Yet Tushnet doesn’t leave her meditation of friendship on a rosily sentimental note. It’s all well and good, one imagines, to propose a more prominent position for friendship in modern Christian life—but what this would really look like is fraught and complicated, which Tushnet acknowledges. Could an avowed pair of same-sex friends with acknowledged homosexual feelings cohabitate without giving the appearance of scandal? Tushnet hesitates: “the danger,” she admits, “is real.” Could these tightly intimate friendships coalesce into sexually realized relationships? It could happen, but for Tushnet “the preventative measure of avoiding intimate same-sex friendship entirely is even worse.” This itself might strike some—including Exodus International’s Alan Chambers, cited by Tushnet—as a bridge too far.
And these are only the moral hazards. Tushnet recognizes that there are practical concerns as well. A Christian who is same-sex attracted might have a traditional, opposite-sex marriage as well. Won’t avowed friendships infringe upon one friend’s marital or familial obligations at times? Probably, Tushnet submits, advising empathy and noting that medieval ballads concerning committed friends often reported conflicts in that vein—many of which did not turn out in the favor of the wife and children. And what of institutions that typically make concessions for marital and familial duties, like family medical leave and hospital admittance privileges? Should those, too, extend to avowed friends? This is less clear, though Tushnet points out that the stewardship of friends is a common theme both in HIV/AIDS literature and literature on wounded veterans.
Lastly, and perhaps most troubling, is the question of whether or not opposite-sex friendships should be avowed, meaning that a husband could be committed to both a wife and some other woman in a slightly different sense. Tushnet is emphatic that this should not happen: “vowed friendship between people who could take marriage vows seems to me to carry stronger possibilities of sexualization than if the vows are only for pairs who could not marry in the Church.” But this reasoning can seem a bit thin: a married man can’t take marriage vows in the Church; he already has. Further, basing approval of avowed friendships on the likelihood that they will tend toward sexualization seems to reinforce the fears Tushnet seeks to allay.
Risks aside, the gravity of the situation itself does come out in favor of Tushnet’s response, especially in the absence of a better one. With the disbanding of formerly prominent “ex-gay” ministries like Exodus International and the banning of ex-gay ministries for teens in states like California and New Jersey, the strategy once glossed as “pray the gay away” appears to be on its way to the dustbin of history. Without an alternative approach like Tushnet’s, faithful Christians with same-sex feelings might be at a loss altogether, and so, too, would the rest of the Church, which cannot afford to abandon a single sheep. Tushnet’s solution of avowed friendship, even untested, can at least claim a rich traditional grounding and all of the well-established benefits of friendship itself.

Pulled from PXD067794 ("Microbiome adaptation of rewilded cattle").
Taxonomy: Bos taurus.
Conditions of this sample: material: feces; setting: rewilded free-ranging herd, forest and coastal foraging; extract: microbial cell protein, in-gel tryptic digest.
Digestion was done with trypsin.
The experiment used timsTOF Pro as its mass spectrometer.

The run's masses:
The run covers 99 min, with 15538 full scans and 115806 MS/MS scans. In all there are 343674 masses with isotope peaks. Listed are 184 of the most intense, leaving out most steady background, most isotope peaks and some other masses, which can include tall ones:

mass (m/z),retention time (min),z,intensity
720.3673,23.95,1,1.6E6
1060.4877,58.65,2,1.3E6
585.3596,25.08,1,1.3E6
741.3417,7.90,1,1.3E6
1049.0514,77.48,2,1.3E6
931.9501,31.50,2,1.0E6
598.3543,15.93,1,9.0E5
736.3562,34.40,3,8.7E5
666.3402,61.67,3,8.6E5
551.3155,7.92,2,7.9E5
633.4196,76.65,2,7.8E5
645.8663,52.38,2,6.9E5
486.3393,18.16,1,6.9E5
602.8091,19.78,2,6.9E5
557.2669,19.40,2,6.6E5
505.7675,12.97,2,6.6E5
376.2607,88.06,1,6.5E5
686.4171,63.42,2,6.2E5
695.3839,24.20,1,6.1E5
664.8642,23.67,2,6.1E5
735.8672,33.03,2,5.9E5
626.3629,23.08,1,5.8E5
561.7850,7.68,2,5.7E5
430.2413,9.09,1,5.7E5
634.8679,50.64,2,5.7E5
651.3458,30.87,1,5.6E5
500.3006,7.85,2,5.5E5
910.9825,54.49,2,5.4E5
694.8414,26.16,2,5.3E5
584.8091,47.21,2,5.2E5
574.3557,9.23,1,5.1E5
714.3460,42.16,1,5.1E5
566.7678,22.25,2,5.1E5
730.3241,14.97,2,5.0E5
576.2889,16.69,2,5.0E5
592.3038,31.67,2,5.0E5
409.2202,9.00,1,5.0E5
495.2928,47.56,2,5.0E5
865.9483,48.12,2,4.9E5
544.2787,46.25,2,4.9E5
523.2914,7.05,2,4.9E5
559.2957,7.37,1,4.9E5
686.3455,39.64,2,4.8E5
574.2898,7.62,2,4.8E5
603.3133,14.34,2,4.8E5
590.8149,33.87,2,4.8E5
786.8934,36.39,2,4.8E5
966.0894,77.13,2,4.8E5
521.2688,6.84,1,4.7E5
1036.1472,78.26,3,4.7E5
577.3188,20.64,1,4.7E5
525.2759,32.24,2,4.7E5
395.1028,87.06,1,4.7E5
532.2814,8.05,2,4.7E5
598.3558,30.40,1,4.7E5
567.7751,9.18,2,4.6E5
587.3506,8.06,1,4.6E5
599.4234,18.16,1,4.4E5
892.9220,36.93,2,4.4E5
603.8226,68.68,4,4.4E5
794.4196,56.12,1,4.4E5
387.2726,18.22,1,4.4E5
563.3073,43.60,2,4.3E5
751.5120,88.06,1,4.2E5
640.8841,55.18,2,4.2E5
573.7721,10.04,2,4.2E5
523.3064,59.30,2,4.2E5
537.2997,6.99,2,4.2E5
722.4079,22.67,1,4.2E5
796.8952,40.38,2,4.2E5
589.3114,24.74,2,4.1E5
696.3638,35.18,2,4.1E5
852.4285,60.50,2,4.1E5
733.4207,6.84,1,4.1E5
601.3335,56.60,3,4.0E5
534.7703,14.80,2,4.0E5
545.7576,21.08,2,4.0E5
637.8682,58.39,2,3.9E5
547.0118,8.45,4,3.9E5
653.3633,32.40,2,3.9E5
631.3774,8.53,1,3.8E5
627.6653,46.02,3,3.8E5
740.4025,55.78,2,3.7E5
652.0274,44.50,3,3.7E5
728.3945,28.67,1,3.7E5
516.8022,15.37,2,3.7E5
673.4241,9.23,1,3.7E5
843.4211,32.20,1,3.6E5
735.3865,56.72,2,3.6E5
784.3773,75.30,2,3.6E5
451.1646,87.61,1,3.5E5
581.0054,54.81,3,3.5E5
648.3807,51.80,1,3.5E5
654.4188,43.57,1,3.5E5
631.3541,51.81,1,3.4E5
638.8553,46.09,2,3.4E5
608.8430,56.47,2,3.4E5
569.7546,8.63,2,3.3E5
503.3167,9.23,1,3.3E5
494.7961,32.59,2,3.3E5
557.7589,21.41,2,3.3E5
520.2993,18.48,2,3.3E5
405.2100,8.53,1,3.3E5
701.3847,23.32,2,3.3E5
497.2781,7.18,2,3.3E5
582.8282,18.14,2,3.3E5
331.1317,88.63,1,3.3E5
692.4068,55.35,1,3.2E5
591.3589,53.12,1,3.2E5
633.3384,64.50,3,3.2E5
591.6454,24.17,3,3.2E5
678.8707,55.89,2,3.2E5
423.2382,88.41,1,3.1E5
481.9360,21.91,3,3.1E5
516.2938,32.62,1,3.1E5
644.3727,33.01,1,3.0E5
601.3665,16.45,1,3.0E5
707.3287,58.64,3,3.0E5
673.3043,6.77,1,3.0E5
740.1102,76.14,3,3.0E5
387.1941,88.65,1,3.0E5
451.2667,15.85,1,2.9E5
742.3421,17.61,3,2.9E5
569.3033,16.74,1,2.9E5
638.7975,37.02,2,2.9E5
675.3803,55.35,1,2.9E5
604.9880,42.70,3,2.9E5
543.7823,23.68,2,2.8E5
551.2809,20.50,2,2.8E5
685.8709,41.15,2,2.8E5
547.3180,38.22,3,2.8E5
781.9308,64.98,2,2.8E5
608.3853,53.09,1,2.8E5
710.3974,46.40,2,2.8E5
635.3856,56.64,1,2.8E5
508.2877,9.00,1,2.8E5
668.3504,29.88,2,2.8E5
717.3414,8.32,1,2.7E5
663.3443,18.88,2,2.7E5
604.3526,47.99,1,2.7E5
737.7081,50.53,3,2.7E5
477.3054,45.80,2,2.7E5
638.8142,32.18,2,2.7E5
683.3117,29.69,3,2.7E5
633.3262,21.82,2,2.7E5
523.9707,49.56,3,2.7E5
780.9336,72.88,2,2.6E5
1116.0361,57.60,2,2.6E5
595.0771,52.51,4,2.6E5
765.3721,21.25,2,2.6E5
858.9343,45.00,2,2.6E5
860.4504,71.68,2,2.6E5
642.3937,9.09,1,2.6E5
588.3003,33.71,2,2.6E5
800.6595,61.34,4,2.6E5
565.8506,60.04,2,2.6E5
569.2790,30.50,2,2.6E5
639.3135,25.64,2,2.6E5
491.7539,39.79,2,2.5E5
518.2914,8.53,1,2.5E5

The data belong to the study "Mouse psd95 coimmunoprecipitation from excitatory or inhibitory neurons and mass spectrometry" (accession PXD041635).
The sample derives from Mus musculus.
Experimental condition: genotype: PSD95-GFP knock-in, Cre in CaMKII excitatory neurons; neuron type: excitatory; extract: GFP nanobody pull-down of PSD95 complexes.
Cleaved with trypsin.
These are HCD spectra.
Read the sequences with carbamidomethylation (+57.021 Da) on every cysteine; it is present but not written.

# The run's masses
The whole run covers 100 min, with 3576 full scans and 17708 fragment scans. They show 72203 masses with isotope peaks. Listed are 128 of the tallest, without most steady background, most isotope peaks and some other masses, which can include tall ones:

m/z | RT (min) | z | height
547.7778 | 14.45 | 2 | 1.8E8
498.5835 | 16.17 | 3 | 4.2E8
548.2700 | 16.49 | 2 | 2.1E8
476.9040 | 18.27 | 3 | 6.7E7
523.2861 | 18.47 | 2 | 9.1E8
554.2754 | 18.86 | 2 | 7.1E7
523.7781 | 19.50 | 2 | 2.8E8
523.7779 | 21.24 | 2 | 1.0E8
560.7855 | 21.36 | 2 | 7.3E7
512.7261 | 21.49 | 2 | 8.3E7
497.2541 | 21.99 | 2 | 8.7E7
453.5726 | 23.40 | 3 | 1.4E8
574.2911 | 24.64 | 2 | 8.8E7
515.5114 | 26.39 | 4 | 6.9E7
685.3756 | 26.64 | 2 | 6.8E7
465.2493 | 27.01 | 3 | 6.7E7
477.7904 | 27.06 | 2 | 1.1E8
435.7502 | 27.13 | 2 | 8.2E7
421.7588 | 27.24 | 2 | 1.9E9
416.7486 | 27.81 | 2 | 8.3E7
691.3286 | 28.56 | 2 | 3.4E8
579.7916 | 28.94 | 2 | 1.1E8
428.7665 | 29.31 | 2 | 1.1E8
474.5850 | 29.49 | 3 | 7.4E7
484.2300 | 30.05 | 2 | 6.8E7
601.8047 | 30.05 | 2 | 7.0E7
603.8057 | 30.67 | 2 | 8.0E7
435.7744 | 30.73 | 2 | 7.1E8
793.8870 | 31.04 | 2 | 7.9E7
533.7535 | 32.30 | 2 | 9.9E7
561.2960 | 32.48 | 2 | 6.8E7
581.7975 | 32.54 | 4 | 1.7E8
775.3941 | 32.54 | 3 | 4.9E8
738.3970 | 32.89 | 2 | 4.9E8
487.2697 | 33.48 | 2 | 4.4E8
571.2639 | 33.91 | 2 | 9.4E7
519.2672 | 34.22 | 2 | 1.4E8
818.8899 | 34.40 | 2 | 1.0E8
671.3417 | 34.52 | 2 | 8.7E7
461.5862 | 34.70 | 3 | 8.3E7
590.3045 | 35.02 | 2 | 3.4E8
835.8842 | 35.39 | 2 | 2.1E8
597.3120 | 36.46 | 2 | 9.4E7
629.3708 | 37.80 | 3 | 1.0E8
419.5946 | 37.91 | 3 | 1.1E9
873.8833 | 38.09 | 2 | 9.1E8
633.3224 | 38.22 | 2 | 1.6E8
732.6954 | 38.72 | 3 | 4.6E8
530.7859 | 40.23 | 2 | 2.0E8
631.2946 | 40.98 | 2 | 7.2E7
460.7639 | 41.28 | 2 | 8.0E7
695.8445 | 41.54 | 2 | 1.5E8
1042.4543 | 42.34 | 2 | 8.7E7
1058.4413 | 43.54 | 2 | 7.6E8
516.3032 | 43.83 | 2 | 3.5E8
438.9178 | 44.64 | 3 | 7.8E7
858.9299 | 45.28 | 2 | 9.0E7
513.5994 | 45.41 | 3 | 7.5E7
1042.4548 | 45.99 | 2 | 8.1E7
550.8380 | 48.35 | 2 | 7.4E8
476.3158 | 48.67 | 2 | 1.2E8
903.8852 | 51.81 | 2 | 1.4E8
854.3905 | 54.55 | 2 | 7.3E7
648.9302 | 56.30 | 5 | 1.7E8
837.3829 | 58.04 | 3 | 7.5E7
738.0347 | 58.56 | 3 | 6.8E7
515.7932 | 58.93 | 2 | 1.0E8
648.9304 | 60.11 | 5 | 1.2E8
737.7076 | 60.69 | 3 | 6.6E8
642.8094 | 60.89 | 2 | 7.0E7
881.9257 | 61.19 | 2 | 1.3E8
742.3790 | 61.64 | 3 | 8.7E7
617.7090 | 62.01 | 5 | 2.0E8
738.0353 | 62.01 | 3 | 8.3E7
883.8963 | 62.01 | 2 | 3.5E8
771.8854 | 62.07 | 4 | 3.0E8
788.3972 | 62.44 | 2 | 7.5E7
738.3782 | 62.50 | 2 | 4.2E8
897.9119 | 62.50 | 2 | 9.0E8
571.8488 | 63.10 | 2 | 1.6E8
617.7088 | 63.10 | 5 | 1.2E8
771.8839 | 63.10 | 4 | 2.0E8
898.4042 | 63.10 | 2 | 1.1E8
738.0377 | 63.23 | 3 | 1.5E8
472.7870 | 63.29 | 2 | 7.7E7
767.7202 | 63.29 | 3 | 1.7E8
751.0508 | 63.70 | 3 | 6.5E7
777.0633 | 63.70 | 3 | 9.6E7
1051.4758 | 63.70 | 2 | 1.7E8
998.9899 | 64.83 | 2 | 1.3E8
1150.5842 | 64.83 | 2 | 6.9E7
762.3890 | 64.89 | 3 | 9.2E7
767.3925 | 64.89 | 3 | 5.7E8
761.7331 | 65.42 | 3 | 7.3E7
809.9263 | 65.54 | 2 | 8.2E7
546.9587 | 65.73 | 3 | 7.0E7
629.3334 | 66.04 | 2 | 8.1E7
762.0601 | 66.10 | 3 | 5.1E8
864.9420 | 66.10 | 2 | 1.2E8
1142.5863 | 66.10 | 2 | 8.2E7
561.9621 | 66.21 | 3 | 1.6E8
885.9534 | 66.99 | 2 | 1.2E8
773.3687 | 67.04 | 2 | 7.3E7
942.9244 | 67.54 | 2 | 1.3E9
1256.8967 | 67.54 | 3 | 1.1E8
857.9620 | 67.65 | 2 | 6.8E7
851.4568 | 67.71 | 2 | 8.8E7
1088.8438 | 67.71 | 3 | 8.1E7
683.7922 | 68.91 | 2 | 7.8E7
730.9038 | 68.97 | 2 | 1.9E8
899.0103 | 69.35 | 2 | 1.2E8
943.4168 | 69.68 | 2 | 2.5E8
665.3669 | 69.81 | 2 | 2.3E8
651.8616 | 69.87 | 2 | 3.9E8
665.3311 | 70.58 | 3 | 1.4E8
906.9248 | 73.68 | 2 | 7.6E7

Following her historical and theological meditation on friendship, Tushnet spends the remainder of her book feeling out real-life models of faithful gay Christianity. She takes a variety of approaches: the narrative of her own life and experience appears frequently, alongside a thorough interview of gay Christian Tim Otto, and a trio of appendices of resources and frequently asked questions. This is a mixture of textual genres that might jar some readers, but insofar as one could ever imagine a handbook for how to live as a gay Catholic, it’s difficult to suppose one much different from this. Life is multivalent, people are different, situations shift, and questions abound: Tushnet’s dexterity with examples and freedom with form allows her to cover a remarkable swathe of territory.
There are probably two camps that will find Tushnet’s book unpersuasive. On one hand, there are those staunchly committed to traditional teachings on sexuality, who will view the avowed friendships Tushnet promotes with a certain suspicion. Tushnet writes glowingly—and beautifully—of sublimation, the process by which one converts a certain impulse into another. Others might question its efficacy, along with its virtue: cultural documentation of “the friend zone” is enough to suggest that not all friendships born of desire are capable of remaining healthy. On the other hand, Christians with a more liberal take on sexual teaching might find Tushnet’s proposal of avowed friendship as pipe-dreamily sterile and repressive, especially since it offers no account of how sexual desire is to be properly sublimated, solved, or suspended.
Tushnet may find herself carving out a complex middle between two hostile camps, but she is cognizant of this and clearly up to the task: “I realize I’m the poster child for a poster nobody wants on their wall,” she remarks. But if it’s the only poster illustrating a workable solution, then it’s one we are all obligated to tack up.
Elizabeth Stoker Bruenig writes about Christianity, ethics, and policy for Salon, The Atlantic, and The Week.